This is about quality and pricing. In a weaker market there has been a drive to quality. Now even the most compromised properties are selling. This is where buyers who are new to the area need to be careful. The old adage ‘location, location, location’ could not be more important and care must be taken not to overpay now if you are thinking that this may be a temporary purchase to get a quick foothold in the country. Houses on the edge of good villages within 1.5hrs of London are the most sought after and most often sold in competition. Houses with land and a large garden are also proving very scarce.
We’ve been out of the European Union for over two months now; has Brexit had any noticeable effect on the country property market so far?
Not really. Any concerns about how Brexit may affect the market and overall confidence has been overtaken by the effect of Covid. There could be an interesting dynamic where we may see increased overseas investment in Britain along with strong domestic demand resulting in further price growth – this may be more likely in London, but may ripple out to the country.
Are there any under-the-radar locations offering particularly good value for money right now?
Historically popular areas like Hampshire and Surrey are now being overlooked for areas like Oxfordshire and The Cotswolds. They offer proximity to London, beautiful countryside but some parts can be affected by plane and road noise, so knowing where the unspoilt pockets are is key. Areas such as Herefordshire, Worcestershire and Shropshire are unspoilt and achingly beautiful and offer real value for money. Other counties on the periphery of the outer commute such as Wiltshire, Somerset and Dorset are also more popular than ever.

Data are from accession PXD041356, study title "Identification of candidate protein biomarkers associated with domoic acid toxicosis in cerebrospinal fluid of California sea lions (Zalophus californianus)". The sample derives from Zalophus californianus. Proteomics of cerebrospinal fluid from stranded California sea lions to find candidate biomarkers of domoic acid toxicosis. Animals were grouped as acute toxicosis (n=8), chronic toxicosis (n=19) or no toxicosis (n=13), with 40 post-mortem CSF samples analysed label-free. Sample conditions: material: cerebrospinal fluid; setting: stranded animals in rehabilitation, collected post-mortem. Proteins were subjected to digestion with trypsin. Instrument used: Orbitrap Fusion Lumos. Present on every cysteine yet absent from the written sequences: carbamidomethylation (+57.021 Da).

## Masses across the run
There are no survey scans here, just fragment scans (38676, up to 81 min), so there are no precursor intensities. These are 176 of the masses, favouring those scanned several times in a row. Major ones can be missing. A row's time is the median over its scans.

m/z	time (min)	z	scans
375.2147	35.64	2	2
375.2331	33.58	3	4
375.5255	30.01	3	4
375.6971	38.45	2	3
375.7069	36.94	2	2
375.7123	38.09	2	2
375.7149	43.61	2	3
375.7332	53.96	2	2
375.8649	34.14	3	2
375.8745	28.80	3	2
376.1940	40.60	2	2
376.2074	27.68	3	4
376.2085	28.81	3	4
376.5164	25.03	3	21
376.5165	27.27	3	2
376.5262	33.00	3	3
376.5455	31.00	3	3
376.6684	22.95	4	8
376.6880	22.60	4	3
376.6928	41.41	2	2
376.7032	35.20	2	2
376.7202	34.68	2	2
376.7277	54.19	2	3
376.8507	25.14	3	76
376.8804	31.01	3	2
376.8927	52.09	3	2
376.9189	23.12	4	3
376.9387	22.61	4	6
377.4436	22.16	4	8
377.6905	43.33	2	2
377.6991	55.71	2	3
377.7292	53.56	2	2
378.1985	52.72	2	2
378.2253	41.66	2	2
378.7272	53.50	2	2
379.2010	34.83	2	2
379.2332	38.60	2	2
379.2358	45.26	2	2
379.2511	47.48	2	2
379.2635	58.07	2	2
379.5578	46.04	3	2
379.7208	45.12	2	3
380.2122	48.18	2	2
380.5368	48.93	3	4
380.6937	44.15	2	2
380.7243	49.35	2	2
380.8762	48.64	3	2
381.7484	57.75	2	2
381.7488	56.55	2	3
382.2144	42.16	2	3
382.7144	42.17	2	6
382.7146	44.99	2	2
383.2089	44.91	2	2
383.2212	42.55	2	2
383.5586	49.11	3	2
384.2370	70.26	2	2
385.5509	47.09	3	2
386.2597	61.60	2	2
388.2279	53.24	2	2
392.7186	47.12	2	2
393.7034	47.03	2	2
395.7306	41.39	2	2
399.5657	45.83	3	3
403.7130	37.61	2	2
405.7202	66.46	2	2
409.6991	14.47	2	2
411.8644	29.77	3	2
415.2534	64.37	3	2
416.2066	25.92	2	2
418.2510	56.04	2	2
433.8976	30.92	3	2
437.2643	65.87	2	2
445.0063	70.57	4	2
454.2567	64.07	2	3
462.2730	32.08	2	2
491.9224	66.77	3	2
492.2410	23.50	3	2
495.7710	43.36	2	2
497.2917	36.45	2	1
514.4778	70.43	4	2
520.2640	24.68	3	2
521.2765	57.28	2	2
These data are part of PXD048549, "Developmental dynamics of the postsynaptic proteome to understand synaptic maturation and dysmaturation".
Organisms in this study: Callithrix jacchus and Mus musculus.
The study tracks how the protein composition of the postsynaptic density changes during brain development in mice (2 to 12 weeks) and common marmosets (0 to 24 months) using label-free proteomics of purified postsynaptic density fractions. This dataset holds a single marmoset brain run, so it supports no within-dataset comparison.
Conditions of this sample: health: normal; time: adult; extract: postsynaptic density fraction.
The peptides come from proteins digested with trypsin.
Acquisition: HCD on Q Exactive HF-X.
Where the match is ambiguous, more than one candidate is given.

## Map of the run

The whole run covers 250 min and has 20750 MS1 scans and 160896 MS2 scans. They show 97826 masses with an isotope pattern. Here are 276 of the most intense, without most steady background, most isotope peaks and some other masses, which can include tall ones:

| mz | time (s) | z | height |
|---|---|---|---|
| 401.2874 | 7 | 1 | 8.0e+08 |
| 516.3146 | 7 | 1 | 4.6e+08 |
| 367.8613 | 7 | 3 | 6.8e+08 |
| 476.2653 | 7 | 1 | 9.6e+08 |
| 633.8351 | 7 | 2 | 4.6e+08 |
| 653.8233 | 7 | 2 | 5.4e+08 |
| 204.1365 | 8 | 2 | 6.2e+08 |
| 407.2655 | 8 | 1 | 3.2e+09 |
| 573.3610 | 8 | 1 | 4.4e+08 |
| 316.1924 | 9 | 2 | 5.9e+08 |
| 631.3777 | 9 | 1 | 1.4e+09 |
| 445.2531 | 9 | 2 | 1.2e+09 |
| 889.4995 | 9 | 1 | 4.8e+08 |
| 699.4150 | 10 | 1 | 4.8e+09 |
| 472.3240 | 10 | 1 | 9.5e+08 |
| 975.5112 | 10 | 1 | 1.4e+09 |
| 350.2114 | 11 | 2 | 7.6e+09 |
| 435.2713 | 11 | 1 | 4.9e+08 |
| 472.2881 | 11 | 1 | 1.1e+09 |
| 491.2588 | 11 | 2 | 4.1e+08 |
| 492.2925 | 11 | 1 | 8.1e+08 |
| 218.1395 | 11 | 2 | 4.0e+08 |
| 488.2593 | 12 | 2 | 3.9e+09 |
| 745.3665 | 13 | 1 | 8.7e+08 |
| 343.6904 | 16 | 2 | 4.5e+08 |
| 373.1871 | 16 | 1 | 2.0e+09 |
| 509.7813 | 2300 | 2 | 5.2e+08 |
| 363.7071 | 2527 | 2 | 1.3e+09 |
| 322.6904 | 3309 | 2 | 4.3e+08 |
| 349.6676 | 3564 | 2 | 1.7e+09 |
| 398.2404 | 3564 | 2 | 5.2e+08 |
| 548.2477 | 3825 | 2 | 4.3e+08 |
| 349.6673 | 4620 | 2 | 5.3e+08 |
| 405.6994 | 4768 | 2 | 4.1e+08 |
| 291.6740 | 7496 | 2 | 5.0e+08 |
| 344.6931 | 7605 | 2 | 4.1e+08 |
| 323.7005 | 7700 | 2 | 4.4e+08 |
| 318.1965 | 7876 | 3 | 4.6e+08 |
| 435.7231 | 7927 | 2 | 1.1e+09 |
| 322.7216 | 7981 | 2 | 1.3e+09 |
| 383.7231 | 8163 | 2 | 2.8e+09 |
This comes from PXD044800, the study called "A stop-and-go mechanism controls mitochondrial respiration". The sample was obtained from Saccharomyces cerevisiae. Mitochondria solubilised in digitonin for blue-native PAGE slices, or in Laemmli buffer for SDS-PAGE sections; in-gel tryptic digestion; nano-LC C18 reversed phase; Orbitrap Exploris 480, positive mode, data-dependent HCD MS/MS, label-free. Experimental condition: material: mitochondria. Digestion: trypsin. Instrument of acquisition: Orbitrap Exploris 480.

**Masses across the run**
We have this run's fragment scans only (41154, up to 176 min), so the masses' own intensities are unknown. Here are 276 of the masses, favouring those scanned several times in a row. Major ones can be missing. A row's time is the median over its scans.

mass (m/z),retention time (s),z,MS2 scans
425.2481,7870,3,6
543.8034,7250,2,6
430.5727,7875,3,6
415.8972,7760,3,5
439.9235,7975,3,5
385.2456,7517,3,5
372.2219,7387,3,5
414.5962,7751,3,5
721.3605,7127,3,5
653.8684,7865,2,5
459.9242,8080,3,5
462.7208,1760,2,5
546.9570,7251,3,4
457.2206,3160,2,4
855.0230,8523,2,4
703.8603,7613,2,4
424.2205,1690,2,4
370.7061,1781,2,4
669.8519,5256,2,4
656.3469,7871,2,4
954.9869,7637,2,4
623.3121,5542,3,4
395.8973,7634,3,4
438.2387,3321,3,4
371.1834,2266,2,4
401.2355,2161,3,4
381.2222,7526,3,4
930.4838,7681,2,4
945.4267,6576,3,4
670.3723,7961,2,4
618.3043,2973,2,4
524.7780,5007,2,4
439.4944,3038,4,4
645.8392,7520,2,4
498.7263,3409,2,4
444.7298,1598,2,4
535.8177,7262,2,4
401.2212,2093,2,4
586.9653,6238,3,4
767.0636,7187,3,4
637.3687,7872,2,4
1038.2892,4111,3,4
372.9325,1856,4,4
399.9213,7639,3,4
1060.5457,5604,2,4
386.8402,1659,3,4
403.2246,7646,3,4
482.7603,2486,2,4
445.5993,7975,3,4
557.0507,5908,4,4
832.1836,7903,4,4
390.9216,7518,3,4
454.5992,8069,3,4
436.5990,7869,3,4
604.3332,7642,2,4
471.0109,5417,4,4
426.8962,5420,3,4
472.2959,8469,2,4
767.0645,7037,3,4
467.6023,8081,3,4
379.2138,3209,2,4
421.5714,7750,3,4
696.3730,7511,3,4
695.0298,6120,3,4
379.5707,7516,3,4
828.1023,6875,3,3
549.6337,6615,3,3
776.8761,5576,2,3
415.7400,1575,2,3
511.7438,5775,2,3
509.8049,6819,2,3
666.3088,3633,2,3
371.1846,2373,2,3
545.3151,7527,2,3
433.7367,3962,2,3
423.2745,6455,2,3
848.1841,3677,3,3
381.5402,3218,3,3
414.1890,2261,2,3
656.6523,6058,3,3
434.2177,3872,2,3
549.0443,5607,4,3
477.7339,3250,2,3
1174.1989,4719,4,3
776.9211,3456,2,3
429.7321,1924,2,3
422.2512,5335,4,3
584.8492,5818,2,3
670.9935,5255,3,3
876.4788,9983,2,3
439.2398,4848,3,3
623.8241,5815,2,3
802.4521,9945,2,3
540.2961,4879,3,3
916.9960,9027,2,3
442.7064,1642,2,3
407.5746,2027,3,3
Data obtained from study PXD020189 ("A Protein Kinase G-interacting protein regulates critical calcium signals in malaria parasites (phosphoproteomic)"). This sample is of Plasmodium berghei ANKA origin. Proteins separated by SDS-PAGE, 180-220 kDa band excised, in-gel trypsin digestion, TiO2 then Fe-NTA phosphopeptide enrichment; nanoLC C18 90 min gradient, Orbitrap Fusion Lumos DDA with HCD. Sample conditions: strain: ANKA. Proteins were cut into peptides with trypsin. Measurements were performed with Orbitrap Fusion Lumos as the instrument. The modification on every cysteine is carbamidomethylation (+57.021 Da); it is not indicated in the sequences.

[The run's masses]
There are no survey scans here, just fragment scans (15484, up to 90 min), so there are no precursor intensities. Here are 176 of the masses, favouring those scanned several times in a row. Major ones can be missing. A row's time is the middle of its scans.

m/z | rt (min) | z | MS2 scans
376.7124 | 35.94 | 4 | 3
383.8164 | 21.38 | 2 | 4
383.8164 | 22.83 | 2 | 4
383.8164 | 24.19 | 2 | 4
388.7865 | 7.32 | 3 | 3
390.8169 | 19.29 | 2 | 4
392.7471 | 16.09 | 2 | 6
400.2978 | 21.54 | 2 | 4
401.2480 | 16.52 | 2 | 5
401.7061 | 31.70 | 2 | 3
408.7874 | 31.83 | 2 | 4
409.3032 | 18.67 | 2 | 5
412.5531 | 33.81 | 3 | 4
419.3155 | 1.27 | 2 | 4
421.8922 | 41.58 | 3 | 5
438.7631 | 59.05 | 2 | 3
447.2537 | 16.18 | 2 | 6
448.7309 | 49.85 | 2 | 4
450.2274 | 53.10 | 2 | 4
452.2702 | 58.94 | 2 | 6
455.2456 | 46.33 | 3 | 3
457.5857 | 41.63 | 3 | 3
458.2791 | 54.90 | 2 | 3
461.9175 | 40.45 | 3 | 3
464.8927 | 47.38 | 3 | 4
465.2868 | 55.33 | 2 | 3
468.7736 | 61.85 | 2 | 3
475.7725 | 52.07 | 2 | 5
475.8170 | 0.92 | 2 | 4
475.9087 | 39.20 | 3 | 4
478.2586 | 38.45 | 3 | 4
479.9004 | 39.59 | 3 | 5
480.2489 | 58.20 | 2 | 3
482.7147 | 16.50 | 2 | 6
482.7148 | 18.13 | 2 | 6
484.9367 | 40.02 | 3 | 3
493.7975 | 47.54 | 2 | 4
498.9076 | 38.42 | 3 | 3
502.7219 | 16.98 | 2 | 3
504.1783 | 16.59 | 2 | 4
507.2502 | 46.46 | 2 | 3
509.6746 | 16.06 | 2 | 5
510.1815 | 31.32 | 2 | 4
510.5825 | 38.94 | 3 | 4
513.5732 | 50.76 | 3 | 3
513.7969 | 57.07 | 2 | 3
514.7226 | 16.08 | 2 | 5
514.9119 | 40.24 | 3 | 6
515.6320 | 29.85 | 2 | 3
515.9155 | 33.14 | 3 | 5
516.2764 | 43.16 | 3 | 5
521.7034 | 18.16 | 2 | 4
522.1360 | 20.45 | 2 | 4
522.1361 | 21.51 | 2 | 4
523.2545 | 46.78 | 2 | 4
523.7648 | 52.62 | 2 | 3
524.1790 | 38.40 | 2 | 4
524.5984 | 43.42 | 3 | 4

What proportion of country market deals would you say are being done off-market at the moment?
About 70% of properties we purchase are off-market.
What are your clients’ main motivations for instructing a buying agent?
Historically this has been predominantly about sourcing property. Now it’s really to have the best chance of success in a competitive situation and also navigate the geography. More clients than ever have a wider geographical search area – sometimes up to seven or eight counties so knowing the geography and helping to narrow this down depending on schools, local detail around the type of people that live in an area and the facilities is really useful for clients, particularly those moving out of London or from another country.
There has been a big increase in the number of buying agencies in recent years; is there enough business to go round?
I believe so. We take on a small number of clients at any one time which is intentional. There has to be a fit. We take on clients knowing that we are the best people to help them and that we can really add value. We rarely compete with other agencies as nearly all of our clients come through word of mouth. There has been a recent increase in the number of London buying agents taking on country searches. Whilst I can understand why this business would be hard to turn down, I think it can be very dangerous. There is so much more to consider in terms of due diligence with a country search and unless you know what you are looking for, things can be missed.